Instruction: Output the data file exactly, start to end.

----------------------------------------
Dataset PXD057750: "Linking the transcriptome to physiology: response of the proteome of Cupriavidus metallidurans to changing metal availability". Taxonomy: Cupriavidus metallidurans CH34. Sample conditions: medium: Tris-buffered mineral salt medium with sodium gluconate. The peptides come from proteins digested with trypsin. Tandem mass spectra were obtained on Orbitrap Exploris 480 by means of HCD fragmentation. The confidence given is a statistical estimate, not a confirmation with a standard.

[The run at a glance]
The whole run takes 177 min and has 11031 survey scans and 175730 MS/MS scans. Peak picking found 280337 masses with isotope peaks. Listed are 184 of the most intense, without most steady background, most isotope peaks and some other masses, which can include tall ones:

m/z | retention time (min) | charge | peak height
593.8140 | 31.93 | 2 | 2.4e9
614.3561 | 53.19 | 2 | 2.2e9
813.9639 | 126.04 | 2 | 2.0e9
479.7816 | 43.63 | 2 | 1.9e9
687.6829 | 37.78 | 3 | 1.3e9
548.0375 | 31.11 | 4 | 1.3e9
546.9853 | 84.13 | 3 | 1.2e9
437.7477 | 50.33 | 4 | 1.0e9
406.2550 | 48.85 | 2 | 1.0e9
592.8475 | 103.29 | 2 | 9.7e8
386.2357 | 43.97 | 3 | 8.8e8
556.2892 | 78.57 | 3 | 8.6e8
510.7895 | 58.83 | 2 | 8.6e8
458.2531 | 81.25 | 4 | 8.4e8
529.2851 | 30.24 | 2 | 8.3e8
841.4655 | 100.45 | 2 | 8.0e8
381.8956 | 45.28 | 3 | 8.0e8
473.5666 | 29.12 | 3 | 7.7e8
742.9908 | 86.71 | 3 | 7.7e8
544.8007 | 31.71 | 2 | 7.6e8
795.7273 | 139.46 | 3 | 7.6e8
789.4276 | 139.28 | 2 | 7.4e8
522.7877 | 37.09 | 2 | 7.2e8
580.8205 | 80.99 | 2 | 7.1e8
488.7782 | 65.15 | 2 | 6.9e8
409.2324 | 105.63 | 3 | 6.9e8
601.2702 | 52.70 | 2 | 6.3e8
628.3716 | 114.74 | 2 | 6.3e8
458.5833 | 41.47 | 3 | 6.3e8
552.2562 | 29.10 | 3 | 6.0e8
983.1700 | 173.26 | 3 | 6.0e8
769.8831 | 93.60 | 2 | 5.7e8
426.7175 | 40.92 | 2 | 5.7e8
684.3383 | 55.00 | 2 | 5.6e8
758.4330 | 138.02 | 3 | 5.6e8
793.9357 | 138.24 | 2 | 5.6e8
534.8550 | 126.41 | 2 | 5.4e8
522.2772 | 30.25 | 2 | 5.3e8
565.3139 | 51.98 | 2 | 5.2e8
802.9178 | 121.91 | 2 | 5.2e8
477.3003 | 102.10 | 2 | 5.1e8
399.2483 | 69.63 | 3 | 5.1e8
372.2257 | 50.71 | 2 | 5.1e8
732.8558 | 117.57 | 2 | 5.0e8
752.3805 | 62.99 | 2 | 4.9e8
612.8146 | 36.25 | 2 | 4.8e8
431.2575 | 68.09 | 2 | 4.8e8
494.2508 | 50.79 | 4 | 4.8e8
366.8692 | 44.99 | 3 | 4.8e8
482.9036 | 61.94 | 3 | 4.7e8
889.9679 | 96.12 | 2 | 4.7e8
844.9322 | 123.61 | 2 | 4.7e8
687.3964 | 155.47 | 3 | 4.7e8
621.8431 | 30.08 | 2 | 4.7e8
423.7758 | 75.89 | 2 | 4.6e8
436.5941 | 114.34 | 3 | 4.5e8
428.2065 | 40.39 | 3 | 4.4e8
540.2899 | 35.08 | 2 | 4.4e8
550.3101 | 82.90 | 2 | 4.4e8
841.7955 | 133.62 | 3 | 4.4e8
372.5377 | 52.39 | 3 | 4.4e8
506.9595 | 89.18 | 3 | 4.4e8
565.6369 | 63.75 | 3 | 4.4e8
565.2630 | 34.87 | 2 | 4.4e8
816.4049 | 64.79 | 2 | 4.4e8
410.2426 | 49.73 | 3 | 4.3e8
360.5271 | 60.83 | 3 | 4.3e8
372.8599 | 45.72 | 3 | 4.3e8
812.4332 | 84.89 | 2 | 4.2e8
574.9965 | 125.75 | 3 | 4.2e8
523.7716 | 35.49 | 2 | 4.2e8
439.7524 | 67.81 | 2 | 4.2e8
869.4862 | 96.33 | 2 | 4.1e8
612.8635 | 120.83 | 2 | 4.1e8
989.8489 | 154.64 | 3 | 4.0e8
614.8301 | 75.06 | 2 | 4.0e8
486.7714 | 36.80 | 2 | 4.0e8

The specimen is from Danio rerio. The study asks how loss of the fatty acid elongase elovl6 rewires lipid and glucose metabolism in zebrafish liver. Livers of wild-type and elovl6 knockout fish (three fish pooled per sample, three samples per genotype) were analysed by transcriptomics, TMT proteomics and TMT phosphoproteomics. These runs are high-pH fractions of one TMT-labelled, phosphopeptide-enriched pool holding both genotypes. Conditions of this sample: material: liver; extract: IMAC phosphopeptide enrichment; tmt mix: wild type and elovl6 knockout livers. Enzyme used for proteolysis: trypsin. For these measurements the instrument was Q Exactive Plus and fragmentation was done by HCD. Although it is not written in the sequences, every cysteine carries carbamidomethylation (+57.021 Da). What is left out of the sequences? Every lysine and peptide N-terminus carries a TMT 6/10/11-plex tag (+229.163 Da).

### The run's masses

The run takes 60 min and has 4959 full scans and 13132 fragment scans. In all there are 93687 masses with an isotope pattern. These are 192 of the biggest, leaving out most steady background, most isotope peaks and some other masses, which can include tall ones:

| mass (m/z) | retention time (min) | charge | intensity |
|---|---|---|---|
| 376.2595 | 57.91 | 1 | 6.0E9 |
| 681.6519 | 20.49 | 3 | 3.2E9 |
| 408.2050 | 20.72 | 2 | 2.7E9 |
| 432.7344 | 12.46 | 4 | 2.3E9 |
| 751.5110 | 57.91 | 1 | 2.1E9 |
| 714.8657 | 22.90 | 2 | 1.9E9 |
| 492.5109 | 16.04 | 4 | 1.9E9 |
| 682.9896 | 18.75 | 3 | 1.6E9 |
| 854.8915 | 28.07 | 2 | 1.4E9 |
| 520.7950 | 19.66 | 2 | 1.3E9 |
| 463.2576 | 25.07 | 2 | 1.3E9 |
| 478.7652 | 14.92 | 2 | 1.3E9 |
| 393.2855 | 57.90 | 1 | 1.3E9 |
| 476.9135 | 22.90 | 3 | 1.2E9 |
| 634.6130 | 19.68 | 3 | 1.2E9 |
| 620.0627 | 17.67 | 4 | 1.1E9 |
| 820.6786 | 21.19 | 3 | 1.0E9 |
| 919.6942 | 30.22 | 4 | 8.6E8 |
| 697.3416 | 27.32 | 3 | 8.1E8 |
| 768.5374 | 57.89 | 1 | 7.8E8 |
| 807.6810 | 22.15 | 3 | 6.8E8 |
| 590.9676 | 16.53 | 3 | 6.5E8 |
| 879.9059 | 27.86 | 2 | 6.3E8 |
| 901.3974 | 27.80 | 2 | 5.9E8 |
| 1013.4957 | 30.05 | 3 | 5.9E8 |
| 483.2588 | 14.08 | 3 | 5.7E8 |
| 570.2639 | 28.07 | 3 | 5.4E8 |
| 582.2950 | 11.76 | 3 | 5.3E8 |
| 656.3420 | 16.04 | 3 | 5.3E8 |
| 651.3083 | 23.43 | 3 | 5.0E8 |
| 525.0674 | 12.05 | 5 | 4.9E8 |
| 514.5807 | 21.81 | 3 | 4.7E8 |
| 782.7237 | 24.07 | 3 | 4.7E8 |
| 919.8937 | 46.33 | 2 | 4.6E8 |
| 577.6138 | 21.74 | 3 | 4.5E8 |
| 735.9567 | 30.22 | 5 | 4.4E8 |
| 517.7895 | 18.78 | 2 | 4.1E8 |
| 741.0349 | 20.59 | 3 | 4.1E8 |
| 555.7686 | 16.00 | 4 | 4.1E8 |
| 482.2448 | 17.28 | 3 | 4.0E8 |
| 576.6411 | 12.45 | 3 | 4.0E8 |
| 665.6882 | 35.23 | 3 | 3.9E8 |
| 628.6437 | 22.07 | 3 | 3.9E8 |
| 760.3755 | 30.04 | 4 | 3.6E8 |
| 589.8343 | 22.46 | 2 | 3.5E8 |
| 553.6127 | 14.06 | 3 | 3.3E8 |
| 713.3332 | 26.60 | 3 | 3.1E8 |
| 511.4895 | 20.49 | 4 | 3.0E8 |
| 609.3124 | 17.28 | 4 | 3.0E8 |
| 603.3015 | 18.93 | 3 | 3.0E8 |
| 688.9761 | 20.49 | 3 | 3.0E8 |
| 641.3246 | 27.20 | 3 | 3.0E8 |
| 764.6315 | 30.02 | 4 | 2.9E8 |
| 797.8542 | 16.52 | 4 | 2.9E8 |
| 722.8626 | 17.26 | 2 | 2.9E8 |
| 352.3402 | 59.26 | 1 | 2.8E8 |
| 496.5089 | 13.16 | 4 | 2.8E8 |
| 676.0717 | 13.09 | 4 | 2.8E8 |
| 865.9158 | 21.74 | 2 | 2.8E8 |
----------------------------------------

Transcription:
Dataset PXD057750: "Linking the transcriptome to physiology: response of the proteome of Cupriavidus metallidurans to changing metal availability". Taxonomy: Cupriavidus metallidurans CH34. Sample conditions: medium: Tris-buffered mineral salt medium with sodium gluconate. The peptides come from proteins digested with trypsin. Tandem mass spectra were obtained on Orbitrap Exploris 480 by means of HCD fragmentation. The confidence given is a statistical estimate, not a confirmation with a standard.

[The run at a glance]
The whole run takes 177 min and has 11031 survey scans and 175730 MS/MS scans. Peak picking found 280337 masses with isotope peaks. Listed are 184 of the most intense, without most steady background, most isotope peaks and some other masses, which can include tall ones:

m/z | retention time (min) | charge | peak height
593.8140 | 31.93 | 2 | 2.4e9
614.3561 | 53.19 | 2 | 2.2e9
813.9639 | 126.04 | 2 | 2.0e9
479.7816 | 43.63 | 2 | 1.9e9
687.6829 | 37.78 | 3 | 1.3e9
548.0375 | 31.11 | 4 | 1.3e9
546.9853 | 84.13 | 3 | 1.2e9
437.7477 | 50.33 | 4 | 1.0e9
406.2550 | 48.85 | 2 | 1.0e9
592.8475 | 103.29 | 2 | 9.7e8
386.2357 | 43.97 | 3 | 8.8e8
556.2892 | 78.57 | 3 | 8.6e8
510.7895 | 58.83 | 2 | 8.6e8
458.2531 | 81.25 | 4 | 8.4e8
529.2851 | 30.24 | 2 | 8.3e8
841.4655 | 100.45 | 2 | 8.0e8
381.8956 | 45.28 | 3 | 8.0e8
473.5666 | 29.12 | 3 | 7.7e8
742.9908 | 86.71 | 3 | 7.7e8
544.8007 | 31.71 | 2 | 7.6e8
795.7273 | 139.46 | 3 | 7.6e8
789.4276 | 139.28 | 2 | 7.4e8
522.7877 | 37.09 | 2 | 7.2e8
580.8205 | 80.99 | 2 | 7.1e8
488.7782 | 65.15 | 2 | 6.9e8
409.2324 | 105.63 | 3 | 6.9e8
601.2702 | 52.70 | 2 | 6.3e8
628.3716 | 114.74 | 2 | 6.3e8
458.5833 | 41.47 | 3 | 6.3e8
552.2562 | 29.10 | 3 | 6.0e8
983.1700 | 173.26 | 3 | 6.0e8
769.8831 | 93.60 | 2 | 5.7e8
426.7175 | 40.92 | 2 | 5.7e8
684.3383 | 55.00 | 2 | 5.6e8
758.4330 | 138.02 | 3 | 5.6e8
793.9357 | 138.24 | 2 | 5.6e8
534.8550 | 126.41 | 2 | 5.4e8
522.2772 | 30.25 | 2 | 5.3e8
565.3139 | 51.98 | 2 | 5.2e8
802.9178 | 121.91 | 2 | 5.2e8
477.3003 | 102.10 | 2 | 5.1e8
399.2483 | 69.63 | 3 | 5.1e8
372.2257 | 50.71 | 2 | 5.1e8
732.8558 | 117.57 | 2 | 5.0e8
752.3805 | 62.99 | 2 | 4.9e8
612.8146 | 36.25 | 2 | 4.8e8
431.2575 | 68.09 | 2 | 4.8e8
494.2508 | 50.79 | 4 | 4.8e8
366.8692 | 44.99 | 3 | 4.8e8
482.9036 | 61.94 | 3 | 4.7e8
889.9679 | 96.12 | 2 | 4.7e8
844.9322 | 123.61 | 2 | 4.7e8
687.3964 | 155.47 | 3 | 4.7e8
621.8431 | 30.08 | 2 | 4.7e8
423.7758 | 75.89 | 2 | 4.6e8
436.5941 | 114.34 | 3 | 4.5e8
428.2065 | 40.39 | 3 | 4.4e8
540.2899 | 35.08 | 2 | 4.4e8
550.3101 | 82.90 | 2 | 4.4e8
841.7955 | 133.62 | 3 | 4.4e8
372.5377 | 52.39 | 3 | 4.4e8
506.9595 | 89.18 | 3 | 4.4e8
565.6369 | 63.75 | 3 | 4.4e8
565.2630 | 34.87 | 2 | 4.4e8
816.4049 | 64.79 | 2 | 4.4e8
410.2426 | 49.73 | 3 | 4.3e8
360.5271 | 60.83 | 3 | 4.3e8
372.8599 | 45.72 | 3 | 4.3e8
812.4332 | 84.89 | 2 | 4.2e8
574.9965 | 125.75 | 3 | 4.2e8
523.7716 | 35.49 | 2 | 4.2e8
439.7524 | 67.81 | 2 | 4.2e8
869.4862 | 96.33 | 2 | 4.1e8
612.8635 | 120.83 | 2 | 4.1e8
989.8489 | 154.64 | 3 | 4.0e8
614.8301 | 75.06 | 2 | 4.0e8
486.7714 | 36.80 | 2 | 4.0e8

The specimen is from Danio rerio. The study asks how loss of the fatty acid elongase elovl6 rewires lipid and glucose metabolism in zebrafish liver. Livers of wild-type and elovl6 knockout fish (three fish pooled per sample, three samples per genotype) were analysed by transcriptomics, TMT proteomics and TMT phosphoproteomics. These runs are high-pH fractions of one TMT-labelled, phosphopeptide-enriched pool holding both genotypes. Conditions of this sample: material: liver; extract: IMAC phosphopeptide enrichment; tmt mix: wild type and elovl6 knockout livers. Enzyme used for proteolysis: trypsin. For these measurements the instrument was Q Exactive Plus and fragmentation was done by HCD. Although it is not written in the sequences, every cysteine carries carbamidomethylation (+57.021 Da). What is left out of the sequences? Every lysine and peptide N-terminus carries a TMT 6/10/11-plex tag (+229.163 Da).

### The run's masses

The run takes 60 min and has 4959 full scans and 13132 fragment scans. In all there are 93687 masses with an isotope pattern. These are 192 of the biggest, leaving out most steady background, most isotope peaks and some other masses, which can include tall ones:

| mass (m/z) | retention time (min) | charge | intensity |
|---|---|---|---|
| 376.2595 | 57.91 | 1 | 6.0E9 |
| 681.6519 | 20.49 | 3 | 3.2E9 |
| 408.2050 | 20.72 | 2 | 2.7E9 |
| 432.7344 | 12.46 | 4 | 2.3E9 |
| 751.5110 | 57.91 | 1 | 2.1E9 |
| 714.8657 | 22.90 | 2 | 1.9E9 |
| 492.5109 | 16.04 | 4 | 1.9E9 |
| 682.9896 | 18.75 | 3 | 1.6E9 |
| 854.8915 | 28.07 | 2 | 1.4E9 |
| 520.7950 | 19.66 | 2 | 1.3E9 |
| 463.2576 | 25.07 | 2 | 1.3E9 |
| 478.7652 | 14.92 | 2 | 1.3E9 |
| 393.2855 | 57.90 | 1 | 1.3E9 |
| 476.9135 | 22.90 | 3 | 1.2E9 |
| 634.6130 | 19.68 | 3 | 1.2E9 |
| 620.0627 | 17.67 | 4 | 1.1E9 |
| 820.6786 | 21.19 | 3 | 1.0E9 |
| 919.6942 | 30.22 | 4 | 8.6E8 |
| 697.3416 | 27.32 | 3 | 8.1E8 |
| 768.5374 | 57.89 | 1 | 7.8E8 |
| 807.6810 | 22.15 | 3 | 6.8E8 |
| 590.9676 | 16.53 | 3 | 6.5E8 |
| 879.9059 | 27.86 | 2 | 6.3E8 |
| 901.3974 | 27.80 | 2 | 5.9E8 |
| 1013.4957 | 30.05 | 3 | 5.9E8 |
| 483.2588 | 14.08 | 3 | 5.7E8 |
| 570.2639 | 28.07 | 3 | 5.4E8 |
| 582.2950 | 11.76 | 3 | 5.3E8 |
| 656.3420 | 16.04 | 3 | 5.3E8 |
| 651.3083 | 23.43 | 3 | 5.0E8 |
| 525.0674 | 12.05 | 5 | 4.9E8 |
| 514.5807 | 21.81 | 3 | 4.7E8 |
| 782.7237 | 24.07 | 3 | 4.7E8 |
| 919.8937 | 46.33 | 2 | 4.6E8 |
| 577.6138 | 21.74 | 3 | 4.5E8 |
| 735.9567 | 30.22 | 5 | 4.4E8 |
| 517.7895 | 18.78 | 2 | 4.1E8 |
| 741.0349 | 20.59 | 3 | 4.1E8 |
| 555.7686 | 16.00 | 4 | 4.1E8 |
| 482.2448 | 17.28 | 3 | 4.0E8 |
| 576.6411 | 12.45 | 3 | 4.0E8 |
| 665.6882 | 35.23 | 3 | 3.9E8 |
| 628.6437 | 22.07 | 3 | 3.9E8 |
| 760.3755 | 30.04 | 4 | 3.6E8 |
| 589.8343 | 22.46 | 2 | 3.5E8 |
| 553.6127 | 14.06 | 3 | 3.3E8 |
| 713.3332 | 26.60 | 3 | 3.1E8 |
| 511.4895 | 20.49 | 4 | 3.0E8 |
| 609.3124 | 17.28 | 4 | 3.0E8 |
| 603.3015 | 18.93 | 3 | 3.0E8 |
| 688.9761 | 20.49 | 3 | 3.0E8 |
| 641.3246 | 27.20 | 3 | 3.0E8 |
| 764.6315 | 30.02 | 4 | 2.9E8 |
| 797.8542 | 16.52 | 4 | 2.9E8 |
| 722.8626 | 17.26 | 2 | 2.9E8 |
| 352.3402 | 59.26 | 1 | 2.8E8 |
| 496.5089 | 13.16 | 4 | 2.8E8 |
| 676.0717 | 13.09 | 4 | 2.8E8 |
| 865.9158 | 21.74 | 2 | 2.8E8 |